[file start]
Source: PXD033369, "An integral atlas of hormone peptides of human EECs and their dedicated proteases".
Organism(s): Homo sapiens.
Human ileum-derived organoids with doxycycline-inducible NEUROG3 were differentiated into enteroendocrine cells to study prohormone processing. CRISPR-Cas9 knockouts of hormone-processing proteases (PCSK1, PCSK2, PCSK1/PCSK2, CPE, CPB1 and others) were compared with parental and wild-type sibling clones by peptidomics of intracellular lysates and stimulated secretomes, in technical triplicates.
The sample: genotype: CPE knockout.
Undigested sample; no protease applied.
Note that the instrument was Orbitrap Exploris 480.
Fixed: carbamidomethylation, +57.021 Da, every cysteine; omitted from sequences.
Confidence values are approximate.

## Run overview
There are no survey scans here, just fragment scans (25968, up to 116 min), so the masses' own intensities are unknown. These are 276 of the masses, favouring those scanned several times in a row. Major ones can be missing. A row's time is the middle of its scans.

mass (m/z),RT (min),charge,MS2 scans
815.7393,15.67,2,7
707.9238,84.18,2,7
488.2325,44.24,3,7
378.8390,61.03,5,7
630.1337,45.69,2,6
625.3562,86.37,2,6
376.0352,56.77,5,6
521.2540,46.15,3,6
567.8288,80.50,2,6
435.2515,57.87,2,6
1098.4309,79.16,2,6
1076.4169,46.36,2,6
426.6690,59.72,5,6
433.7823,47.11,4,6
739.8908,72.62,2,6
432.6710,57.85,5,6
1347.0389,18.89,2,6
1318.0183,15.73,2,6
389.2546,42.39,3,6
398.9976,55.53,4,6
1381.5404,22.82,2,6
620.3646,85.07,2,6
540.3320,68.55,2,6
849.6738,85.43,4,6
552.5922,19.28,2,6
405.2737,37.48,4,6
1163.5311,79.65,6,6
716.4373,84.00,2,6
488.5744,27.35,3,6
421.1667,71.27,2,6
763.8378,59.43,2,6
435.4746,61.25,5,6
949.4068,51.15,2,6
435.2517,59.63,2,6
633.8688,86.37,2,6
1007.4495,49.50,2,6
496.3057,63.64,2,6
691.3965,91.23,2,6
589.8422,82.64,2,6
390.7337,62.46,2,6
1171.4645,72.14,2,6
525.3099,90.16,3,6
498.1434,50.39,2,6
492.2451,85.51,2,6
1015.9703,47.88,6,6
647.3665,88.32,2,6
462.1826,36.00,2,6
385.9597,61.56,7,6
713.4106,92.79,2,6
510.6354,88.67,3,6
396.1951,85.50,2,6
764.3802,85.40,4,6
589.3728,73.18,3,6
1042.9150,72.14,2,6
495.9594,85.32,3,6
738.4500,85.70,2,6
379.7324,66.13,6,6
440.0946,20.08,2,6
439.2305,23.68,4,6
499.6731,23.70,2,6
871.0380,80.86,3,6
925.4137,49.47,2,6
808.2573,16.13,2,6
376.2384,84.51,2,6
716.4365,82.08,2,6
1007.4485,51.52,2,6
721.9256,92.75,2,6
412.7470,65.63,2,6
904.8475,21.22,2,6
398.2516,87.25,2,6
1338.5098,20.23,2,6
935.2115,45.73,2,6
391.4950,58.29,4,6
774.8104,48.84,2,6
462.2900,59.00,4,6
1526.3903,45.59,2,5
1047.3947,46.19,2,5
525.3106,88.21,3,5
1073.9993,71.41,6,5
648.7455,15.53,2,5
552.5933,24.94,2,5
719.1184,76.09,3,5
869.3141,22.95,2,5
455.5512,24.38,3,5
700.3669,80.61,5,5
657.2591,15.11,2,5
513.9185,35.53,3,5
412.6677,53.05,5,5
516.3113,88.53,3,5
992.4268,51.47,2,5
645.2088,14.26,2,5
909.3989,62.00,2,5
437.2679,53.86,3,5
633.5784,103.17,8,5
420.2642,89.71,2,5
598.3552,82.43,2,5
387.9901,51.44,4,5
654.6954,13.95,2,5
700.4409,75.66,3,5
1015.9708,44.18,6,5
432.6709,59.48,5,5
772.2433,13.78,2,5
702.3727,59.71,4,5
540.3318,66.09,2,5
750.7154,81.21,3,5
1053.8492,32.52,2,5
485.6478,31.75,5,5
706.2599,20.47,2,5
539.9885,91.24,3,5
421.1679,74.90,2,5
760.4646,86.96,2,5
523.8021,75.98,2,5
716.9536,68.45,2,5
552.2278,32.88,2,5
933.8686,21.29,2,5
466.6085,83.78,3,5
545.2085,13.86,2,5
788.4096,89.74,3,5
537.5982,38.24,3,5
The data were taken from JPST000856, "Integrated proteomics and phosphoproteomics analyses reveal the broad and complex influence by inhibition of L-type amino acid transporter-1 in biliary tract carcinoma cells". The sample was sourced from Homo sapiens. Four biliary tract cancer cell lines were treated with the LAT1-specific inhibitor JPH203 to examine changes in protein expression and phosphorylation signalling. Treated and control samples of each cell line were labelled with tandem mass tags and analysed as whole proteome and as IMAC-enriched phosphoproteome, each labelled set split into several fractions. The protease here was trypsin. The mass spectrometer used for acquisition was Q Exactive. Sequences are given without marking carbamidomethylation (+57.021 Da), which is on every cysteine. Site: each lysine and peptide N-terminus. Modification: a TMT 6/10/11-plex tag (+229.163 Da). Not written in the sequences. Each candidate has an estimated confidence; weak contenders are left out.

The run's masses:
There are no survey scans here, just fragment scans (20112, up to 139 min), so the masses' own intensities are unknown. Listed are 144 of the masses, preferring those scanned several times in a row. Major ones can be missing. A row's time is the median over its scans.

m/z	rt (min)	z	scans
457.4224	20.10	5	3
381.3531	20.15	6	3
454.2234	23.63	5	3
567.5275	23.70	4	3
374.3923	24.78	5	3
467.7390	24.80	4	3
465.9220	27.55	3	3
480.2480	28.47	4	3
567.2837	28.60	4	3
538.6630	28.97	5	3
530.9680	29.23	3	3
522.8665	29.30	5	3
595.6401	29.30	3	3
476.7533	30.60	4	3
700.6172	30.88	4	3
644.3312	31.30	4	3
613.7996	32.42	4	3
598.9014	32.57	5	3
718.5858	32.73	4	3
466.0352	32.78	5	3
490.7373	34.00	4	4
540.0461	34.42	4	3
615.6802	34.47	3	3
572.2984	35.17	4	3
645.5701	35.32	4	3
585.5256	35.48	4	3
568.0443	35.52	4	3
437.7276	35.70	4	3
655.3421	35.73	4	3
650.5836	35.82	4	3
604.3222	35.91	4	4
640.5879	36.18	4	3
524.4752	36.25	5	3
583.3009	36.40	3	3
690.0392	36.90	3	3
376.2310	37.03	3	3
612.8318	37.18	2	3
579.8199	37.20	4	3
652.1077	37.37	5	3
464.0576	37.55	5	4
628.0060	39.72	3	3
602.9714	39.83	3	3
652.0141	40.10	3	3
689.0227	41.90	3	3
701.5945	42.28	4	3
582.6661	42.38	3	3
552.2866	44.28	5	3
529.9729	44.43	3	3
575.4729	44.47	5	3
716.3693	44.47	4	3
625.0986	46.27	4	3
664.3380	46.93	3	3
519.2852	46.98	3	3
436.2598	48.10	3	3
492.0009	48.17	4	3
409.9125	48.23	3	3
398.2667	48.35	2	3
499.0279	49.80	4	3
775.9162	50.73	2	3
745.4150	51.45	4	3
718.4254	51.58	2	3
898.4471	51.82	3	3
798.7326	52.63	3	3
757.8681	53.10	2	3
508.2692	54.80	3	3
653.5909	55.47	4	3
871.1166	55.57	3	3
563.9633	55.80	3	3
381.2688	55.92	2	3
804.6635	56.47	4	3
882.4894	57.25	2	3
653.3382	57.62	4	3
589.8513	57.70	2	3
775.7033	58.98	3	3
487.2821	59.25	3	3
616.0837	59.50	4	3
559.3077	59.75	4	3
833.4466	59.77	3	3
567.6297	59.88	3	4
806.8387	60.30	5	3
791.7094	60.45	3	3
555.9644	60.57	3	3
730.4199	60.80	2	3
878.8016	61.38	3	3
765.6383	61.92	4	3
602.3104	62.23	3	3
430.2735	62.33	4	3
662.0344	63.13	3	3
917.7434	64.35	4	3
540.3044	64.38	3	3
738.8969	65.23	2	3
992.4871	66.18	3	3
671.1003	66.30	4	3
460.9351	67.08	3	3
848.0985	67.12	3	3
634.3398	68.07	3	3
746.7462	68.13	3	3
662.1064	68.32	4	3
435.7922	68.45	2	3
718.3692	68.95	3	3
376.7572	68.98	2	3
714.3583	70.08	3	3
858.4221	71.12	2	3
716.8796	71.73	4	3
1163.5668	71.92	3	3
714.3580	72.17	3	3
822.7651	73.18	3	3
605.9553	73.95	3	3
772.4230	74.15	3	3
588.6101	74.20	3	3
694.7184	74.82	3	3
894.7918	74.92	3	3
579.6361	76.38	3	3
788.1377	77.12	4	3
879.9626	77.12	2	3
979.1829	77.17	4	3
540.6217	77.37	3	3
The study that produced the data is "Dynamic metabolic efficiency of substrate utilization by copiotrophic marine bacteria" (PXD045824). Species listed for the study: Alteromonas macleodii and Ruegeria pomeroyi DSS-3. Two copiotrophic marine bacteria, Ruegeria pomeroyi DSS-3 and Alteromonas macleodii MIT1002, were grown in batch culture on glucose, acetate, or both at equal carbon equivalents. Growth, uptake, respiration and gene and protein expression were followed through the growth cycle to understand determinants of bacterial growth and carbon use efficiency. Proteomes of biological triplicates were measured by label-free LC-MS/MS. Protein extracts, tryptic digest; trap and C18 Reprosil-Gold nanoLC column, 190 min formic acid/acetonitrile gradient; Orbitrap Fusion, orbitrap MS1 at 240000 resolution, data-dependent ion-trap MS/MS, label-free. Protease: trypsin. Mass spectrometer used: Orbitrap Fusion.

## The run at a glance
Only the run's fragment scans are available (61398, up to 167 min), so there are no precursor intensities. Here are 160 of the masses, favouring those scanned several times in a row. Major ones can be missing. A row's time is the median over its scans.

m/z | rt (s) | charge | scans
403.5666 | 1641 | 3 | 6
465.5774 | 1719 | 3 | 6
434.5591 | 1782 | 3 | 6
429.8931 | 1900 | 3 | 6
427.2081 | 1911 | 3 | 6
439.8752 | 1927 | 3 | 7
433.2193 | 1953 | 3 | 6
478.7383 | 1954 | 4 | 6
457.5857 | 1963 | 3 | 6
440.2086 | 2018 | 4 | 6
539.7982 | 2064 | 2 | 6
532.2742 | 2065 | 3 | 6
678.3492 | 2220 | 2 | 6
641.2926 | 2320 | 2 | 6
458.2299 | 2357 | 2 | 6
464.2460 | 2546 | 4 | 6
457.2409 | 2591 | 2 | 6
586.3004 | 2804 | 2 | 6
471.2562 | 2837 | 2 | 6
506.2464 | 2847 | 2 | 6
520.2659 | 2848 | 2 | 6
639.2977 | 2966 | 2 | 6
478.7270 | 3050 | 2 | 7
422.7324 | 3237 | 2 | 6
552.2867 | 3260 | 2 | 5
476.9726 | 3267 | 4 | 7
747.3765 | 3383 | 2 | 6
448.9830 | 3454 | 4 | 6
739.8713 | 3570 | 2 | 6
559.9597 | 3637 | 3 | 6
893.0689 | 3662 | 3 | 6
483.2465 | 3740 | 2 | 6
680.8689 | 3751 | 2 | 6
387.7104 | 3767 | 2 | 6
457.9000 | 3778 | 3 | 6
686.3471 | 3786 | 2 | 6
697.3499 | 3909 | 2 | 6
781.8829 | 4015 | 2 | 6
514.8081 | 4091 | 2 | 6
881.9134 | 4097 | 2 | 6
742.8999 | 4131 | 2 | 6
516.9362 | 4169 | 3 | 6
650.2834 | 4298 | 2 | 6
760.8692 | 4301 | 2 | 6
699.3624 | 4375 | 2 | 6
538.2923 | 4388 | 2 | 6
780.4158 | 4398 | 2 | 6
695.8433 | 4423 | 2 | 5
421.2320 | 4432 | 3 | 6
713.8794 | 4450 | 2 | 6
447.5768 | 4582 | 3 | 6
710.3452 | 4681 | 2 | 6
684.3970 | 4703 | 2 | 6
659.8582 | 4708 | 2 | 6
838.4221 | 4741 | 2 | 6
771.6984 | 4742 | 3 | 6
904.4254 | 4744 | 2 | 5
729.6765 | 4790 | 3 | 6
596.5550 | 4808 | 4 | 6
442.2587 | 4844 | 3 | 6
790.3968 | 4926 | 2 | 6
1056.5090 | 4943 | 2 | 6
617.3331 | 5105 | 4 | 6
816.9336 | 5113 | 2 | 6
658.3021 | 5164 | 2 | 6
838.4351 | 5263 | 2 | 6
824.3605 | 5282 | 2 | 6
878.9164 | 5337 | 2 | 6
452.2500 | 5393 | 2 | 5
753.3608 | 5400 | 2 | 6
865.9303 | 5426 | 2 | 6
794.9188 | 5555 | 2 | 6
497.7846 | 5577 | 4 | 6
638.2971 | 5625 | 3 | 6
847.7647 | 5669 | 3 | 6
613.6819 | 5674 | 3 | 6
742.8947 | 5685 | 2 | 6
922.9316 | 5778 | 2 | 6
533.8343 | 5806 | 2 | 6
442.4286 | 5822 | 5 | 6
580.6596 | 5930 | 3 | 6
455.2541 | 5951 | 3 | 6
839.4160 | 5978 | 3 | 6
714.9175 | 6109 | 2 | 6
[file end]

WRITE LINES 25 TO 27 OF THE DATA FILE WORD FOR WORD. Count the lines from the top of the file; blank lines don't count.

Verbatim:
433.7823,47.11,4,6
739.8908,72.62,2,6
432.6710,57.85,5,6